News / Middle East

    Kerry: 'Good Faith' Needed for Mideast Peace

    Kerry: 'Good Faith' Needed for Middle East Peacei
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    November 07, 2013 6:59 AM
    U.S. Secretary of State John Kerry said good faith and serious efforts are required from both Israelis and Palestinians to bring about a two-state solution following separate meetings Wednesday with Israeli Prime Minister Benjamin Netanyahu and Palestinian President Mahmoud Abbas.
    Kerry: 'Good Faith' Needed for Middle East Peace
    U.S. Secretary of State John Kerry said good faith and serious efforts are required from both Israelis and Palestinians to bring about a two-state solution following separate meetings Wednesday with Israeli Prime Minister Benjamin Netanyahu and Palestinian President Mahmoud Abbas.

    Three months into what is scheduled to be nine months of peace talks, Kerry expressed confidence that both sides have the ability to make progress.

    "So I hope that we will continue in the good faith that brought the parties together in the first place," he said, declaring, "This can be achieved."

    But there has been little apparent progress toward a two-state solution.

    Israel has freed some Palestinian prisoners, which U.S. officials say is an encouraging step forward. But Israel is also moving ahead with more settlements, which U.S. officials say "do not create a positive environment for negotiations."

    Netanyahu told Kerry that Israel wants peace and Palestinians are the ones delaying an agreement.

    "I'm concerned about their progress because I see the Palestinians continuing with incitement, continuing to create artificial crises, continuing to avoid and run away from the historic decisions that are needed to make a genuine peace," Netanyahu said.  "I hope that your visit can help steer back to a place where we could achieve historical peace that we seek and that our people deserve."

    Palestinians protesters hold a banner during demonstation in the West Bank town of Bethlehem, Nov. 6, 2013.Palestinians protesters hold a banner during demonstation in the West Bank town of Bethlehem, Nov. 6, 2013.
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    Palestinians protesters hold a banner during demonstation in the West Bank town of Bethlehem, Nov. 6, 2013.
    Palestinians protesters hold a banner during demonstation in the West Bank town of Bethlehem, Nov. 6, 2013.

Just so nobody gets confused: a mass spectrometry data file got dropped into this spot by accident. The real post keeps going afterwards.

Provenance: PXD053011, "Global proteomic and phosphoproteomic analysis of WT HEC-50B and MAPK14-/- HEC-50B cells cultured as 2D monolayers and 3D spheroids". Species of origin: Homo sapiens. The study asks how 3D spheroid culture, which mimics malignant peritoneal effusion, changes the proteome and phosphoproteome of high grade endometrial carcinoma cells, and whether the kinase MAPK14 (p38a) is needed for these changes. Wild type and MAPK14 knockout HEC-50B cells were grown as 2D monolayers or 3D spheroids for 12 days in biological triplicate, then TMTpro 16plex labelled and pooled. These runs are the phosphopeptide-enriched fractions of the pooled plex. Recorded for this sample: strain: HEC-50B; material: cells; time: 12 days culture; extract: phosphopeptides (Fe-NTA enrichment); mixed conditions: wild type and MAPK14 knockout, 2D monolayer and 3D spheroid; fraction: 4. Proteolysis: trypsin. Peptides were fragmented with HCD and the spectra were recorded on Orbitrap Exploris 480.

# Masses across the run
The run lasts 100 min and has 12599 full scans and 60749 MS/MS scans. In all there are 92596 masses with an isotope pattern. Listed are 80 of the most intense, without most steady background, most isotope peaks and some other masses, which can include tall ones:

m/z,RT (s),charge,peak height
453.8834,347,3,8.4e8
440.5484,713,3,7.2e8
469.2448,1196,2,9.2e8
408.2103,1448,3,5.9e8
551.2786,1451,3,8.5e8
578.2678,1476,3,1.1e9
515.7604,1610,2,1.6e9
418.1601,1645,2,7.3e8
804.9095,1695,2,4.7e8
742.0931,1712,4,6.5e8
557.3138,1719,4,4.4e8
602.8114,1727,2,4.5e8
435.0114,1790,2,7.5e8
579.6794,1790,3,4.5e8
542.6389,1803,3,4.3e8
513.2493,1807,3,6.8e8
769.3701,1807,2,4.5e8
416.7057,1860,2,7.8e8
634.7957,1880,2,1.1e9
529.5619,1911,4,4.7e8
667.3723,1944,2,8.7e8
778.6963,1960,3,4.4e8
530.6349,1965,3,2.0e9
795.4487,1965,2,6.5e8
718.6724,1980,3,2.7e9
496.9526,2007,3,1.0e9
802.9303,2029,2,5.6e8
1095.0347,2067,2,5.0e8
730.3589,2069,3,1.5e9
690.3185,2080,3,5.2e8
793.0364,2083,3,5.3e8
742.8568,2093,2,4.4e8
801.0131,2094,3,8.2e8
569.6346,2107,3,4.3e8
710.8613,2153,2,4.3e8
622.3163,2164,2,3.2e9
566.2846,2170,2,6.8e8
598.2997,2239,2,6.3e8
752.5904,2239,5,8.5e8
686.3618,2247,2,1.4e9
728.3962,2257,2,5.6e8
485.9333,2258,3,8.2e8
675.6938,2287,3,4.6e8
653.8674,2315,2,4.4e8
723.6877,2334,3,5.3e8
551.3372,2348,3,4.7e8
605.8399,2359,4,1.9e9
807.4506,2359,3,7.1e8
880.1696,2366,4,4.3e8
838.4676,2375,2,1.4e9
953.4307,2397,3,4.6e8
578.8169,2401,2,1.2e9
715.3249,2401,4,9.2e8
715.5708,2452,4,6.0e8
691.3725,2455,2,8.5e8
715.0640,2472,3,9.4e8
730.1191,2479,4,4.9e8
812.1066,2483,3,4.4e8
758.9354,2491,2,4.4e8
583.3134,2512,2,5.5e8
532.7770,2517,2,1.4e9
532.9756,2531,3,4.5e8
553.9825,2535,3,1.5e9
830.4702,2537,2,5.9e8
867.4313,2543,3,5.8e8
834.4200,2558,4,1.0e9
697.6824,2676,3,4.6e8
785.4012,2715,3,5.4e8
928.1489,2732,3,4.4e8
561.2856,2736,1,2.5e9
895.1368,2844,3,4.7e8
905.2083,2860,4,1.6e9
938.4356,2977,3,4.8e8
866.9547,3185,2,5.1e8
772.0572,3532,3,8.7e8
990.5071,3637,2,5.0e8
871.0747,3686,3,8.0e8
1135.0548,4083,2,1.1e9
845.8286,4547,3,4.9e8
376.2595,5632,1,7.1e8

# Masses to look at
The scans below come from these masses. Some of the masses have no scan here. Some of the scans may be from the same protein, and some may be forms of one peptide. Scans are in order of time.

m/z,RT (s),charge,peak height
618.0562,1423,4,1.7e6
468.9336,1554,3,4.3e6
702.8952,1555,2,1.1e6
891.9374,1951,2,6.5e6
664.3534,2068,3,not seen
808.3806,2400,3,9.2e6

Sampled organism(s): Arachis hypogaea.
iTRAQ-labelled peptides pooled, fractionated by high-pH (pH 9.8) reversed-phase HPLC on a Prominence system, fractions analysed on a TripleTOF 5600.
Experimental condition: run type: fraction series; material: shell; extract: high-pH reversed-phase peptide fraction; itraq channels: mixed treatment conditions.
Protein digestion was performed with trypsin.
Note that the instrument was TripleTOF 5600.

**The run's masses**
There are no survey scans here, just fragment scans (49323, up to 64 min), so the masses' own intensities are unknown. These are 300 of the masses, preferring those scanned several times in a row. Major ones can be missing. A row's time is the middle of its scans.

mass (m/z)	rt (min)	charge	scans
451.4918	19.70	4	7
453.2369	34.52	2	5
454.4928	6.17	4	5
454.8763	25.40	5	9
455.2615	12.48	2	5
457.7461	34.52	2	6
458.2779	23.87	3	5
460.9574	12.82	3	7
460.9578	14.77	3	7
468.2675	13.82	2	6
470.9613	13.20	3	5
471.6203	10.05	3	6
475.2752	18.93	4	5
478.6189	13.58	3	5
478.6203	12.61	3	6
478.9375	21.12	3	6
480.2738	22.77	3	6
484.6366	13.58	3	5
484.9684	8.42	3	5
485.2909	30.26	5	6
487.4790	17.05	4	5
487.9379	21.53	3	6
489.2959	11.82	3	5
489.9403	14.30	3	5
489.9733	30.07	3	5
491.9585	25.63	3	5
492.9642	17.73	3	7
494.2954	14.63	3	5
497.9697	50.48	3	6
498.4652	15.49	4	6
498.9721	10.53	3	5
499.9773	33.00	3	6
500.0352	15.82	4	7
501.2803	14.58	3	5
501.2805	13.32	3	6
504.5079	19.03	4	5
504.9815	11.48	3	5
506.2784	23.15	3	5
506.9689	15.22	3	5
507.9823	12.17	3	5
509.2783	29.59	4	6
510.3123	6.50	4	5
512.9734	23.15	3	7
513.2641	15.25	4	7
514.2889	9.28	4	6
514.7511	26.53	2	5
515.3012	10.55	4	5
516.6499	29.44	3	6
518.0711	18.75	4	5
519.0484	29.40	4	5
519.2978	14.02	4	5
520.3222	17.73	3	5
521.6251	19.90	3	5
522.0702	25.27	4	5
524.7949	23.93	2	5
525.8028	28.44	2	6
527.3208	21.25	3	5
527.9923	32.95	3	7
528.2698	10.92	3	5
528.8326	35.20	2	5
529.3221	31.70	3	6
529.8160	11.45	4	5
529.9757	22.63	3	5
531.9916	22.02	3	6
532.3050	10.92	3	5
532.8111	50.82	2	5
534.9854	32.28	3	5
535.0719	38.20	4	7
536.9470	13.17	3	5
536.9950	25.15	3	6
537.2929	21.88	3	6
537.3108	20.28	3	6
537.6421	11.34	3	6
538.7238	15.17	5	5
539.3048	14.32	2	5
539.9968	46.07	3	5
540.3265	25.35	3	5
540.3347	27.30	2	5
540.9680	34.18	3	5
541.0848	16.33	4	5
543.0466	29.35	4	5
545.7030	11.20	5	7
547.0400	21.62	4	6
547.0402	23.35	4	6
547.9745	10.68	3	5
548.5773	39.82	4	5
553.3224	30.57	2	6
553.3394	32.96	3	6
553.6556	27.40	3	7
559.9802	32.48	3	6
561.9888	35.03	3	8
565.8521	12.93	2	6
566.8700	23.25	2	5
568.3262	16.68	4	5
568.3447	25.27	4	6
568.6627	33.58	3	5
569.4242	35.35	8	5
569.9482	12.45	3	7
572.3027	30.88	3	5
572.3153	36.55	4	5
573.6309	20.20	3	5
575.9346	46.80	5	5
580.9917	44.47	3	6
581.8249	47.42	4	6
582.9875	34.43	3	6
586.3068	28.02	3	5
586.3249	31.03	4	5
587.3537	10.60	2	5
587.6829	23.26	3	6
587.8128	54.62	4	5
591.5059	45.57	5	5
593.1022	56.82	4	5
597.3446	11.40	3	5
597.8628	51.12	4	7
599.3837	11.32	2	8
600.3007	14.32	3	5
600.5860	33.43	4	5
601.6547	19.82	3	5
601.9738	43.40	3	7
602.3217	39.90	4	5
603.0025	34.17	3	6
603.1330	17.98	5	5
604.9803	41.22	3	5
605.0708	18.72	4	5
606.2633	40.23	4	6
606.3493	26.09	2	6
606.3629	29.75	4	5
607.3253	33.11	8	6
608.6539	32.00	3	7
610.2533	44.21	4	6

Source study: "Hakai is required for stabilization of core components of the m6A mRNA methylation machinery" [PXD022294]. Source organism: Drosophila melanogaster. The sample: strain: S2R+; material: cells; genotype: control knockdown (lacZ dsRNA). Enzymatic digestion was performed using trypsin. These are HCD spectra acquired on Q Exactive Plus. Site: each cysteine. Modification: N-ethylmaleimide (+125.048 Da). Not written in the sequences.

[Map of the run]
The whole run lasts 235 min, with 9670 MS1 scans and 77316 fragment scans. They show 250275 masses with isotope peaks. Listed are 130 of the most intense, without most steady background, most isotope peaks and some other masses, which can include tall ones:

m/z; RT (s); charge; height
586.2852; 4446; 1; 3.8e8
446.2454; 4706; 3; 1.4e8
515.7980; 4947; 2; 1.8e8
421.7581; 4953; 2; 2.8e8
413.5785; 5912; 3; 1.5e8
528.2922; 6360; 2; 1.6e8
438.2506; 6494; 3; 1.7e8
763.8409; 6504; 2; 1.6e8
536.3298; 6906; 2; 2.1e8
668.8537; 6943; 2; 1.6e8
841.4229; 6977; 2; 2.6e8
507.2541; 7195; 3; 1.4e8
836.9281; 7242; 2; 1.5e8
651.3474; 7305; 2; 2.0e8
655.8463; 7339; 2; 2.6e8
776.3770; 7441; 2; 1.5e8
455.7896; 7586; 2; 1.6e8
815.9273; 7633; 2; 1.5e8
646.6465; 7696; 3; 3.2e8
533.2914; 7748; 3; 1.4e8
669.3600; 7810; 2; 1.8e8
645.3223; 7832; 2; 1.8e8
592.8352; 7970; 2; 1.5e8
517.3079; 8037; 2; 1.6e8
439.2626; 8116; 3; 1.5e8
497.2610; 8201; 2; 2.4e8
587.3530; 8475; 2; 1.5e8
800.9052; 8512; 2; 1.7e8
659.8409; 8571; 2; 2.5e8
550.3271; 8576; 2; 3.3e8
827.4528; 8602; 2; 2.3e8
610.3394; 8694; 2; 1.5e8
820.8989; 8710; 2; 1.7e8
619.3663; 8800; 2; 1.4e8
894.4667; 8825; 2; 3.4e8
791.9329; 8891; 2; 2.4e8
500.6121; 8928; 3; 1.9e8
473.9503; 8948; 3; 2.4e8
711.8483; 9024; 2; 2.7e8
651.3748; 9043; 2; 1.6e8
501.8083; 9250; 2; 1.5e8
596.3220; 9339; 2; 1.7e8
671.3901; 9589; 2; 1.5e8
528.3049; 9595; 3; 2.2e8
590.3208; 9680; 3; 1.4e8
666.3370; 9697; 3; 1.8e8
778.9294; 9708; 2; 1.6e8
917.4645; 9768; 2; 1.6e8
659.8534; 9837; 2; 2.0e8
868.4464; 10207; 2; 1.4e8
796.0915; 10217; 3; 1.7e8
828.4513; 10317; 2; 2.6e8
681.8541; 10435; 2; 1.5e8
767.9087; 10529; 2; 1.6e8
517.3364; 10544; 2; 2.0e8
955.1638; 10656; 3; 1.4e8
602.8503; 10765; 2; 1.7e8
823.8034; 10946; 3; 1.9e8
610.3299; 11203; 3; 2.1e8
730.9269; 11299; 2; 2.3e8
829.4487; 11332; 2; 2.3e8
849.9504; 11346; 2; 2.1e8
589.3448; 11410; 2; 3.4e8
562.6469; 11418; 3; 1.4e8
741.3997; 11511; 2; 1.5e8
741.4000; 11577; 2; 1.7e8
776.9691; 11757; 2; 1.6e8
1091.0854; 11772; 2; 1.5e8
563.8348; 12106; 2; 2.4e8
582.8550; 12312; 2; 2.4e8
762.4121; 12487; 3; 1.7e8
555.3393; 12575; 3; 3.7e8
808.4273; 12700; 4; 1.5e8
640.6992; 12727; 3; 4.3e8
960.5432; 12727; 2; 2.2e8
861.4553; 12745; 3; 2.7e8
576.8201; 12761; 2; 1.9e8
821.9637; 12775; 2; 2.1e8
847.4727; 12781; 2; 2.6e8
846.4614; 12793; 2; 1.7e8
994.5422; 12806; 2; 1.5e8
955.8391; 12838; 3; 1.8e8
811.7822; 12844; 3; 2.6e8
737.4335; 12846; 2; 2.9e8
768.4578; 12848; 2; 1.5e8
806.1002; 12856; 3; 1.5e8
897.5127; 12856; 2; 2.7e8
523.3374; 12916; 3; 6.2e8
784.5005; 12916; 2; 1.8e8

Abbas did not speak to reporters following his meeting with Kerry.

    But Palestinian negotiators say besides the issue of settlements, Israel is also blocking progress on water rights and the exchange of land in a two-state solution that is to be decided beyond Israel's pre-1967 borders.

    The scale of new Israeli settlements has put President Abbas under considerable domestic pressure, including allegations that he agreed to the new construction as part of these talks. Kerry flatly denied them.

    "I want to make it extremely clear that at no time did the Palestinians in any way agree as a matter of going back to the talks that they somehow condone or accept the settlements," said Kerry.

    He added the Palestinians believe the settlements are illegal, and the United States believes they are illegitimate.

    "That is not to say that they weren't aware or we weren't aware that there would be construction. But that construction importantly, in our judgment, would be much better off limited as much as possible in an effort to help create a climate for these talks to proceed effectively," he said.

    U.S. Secretary of State John Kerry (L) meets with Israeli Prime Minister Benjamin Netanyahu in Jerusalem, Nov. 6, 2013.U.S. Secretary of State John Kerry (L) meets with Israeli Prime Minister Benjamin Netanyahu in Jerusalem, Nov. 6, 2013.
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    U.S. Secretary of State John Kerry (L) meets with Israeli Prime Minister Benjamin Netanyahu in Jerusalem, Nov. 6, 2013.
    U.S. Secretary of State John Kerry (L) meets with Israeli Prime Minister Benjamin Netanyahu in Jerusalem, Nov. 6, 2013.
    During his meeting with Netanyahu, Kerry also discussed Iran's nuclear program and again promised that the United States will not allow Iran to develop atomic weapons.

    Iran says its nuclear program is only for peaceful civilian purposes and it is meeting with international mediators in Geneva this week in hopes of easing crippling economic sanctions imposed over suspicions about its atomic ambitions.

    Netanyahu told Kerry that he would be very wary of any partial deals that enable Iran to maintain its capacity to enrich uranium and develop weapons while beginning to reduce sanctions.

    Kerry meets again with Abbas in Jordan Thursday following dinner Wednesday with Netanyahu.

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    Comment Sorting
    Comments
         
    by: Stehling from: NYC
    November 06, 2013 5:54 PM
    According to the NY Times, this week, Hamas teaches its children that the aim of the Likud government of the state of Israel is to drive all Arabs from the land between the Nile, at Cairo, to the Euphrates in Syria and Iraq. This is patently a wildly exaggerated piece of propaganda.

    The reality is that Likud wants to transfer all Arabs and Muslims from out of all the land of Palestine between the Mediterranean and the Jordan river. Either way, it eventually means war - a nuclear war that could, and would, spread to Europe.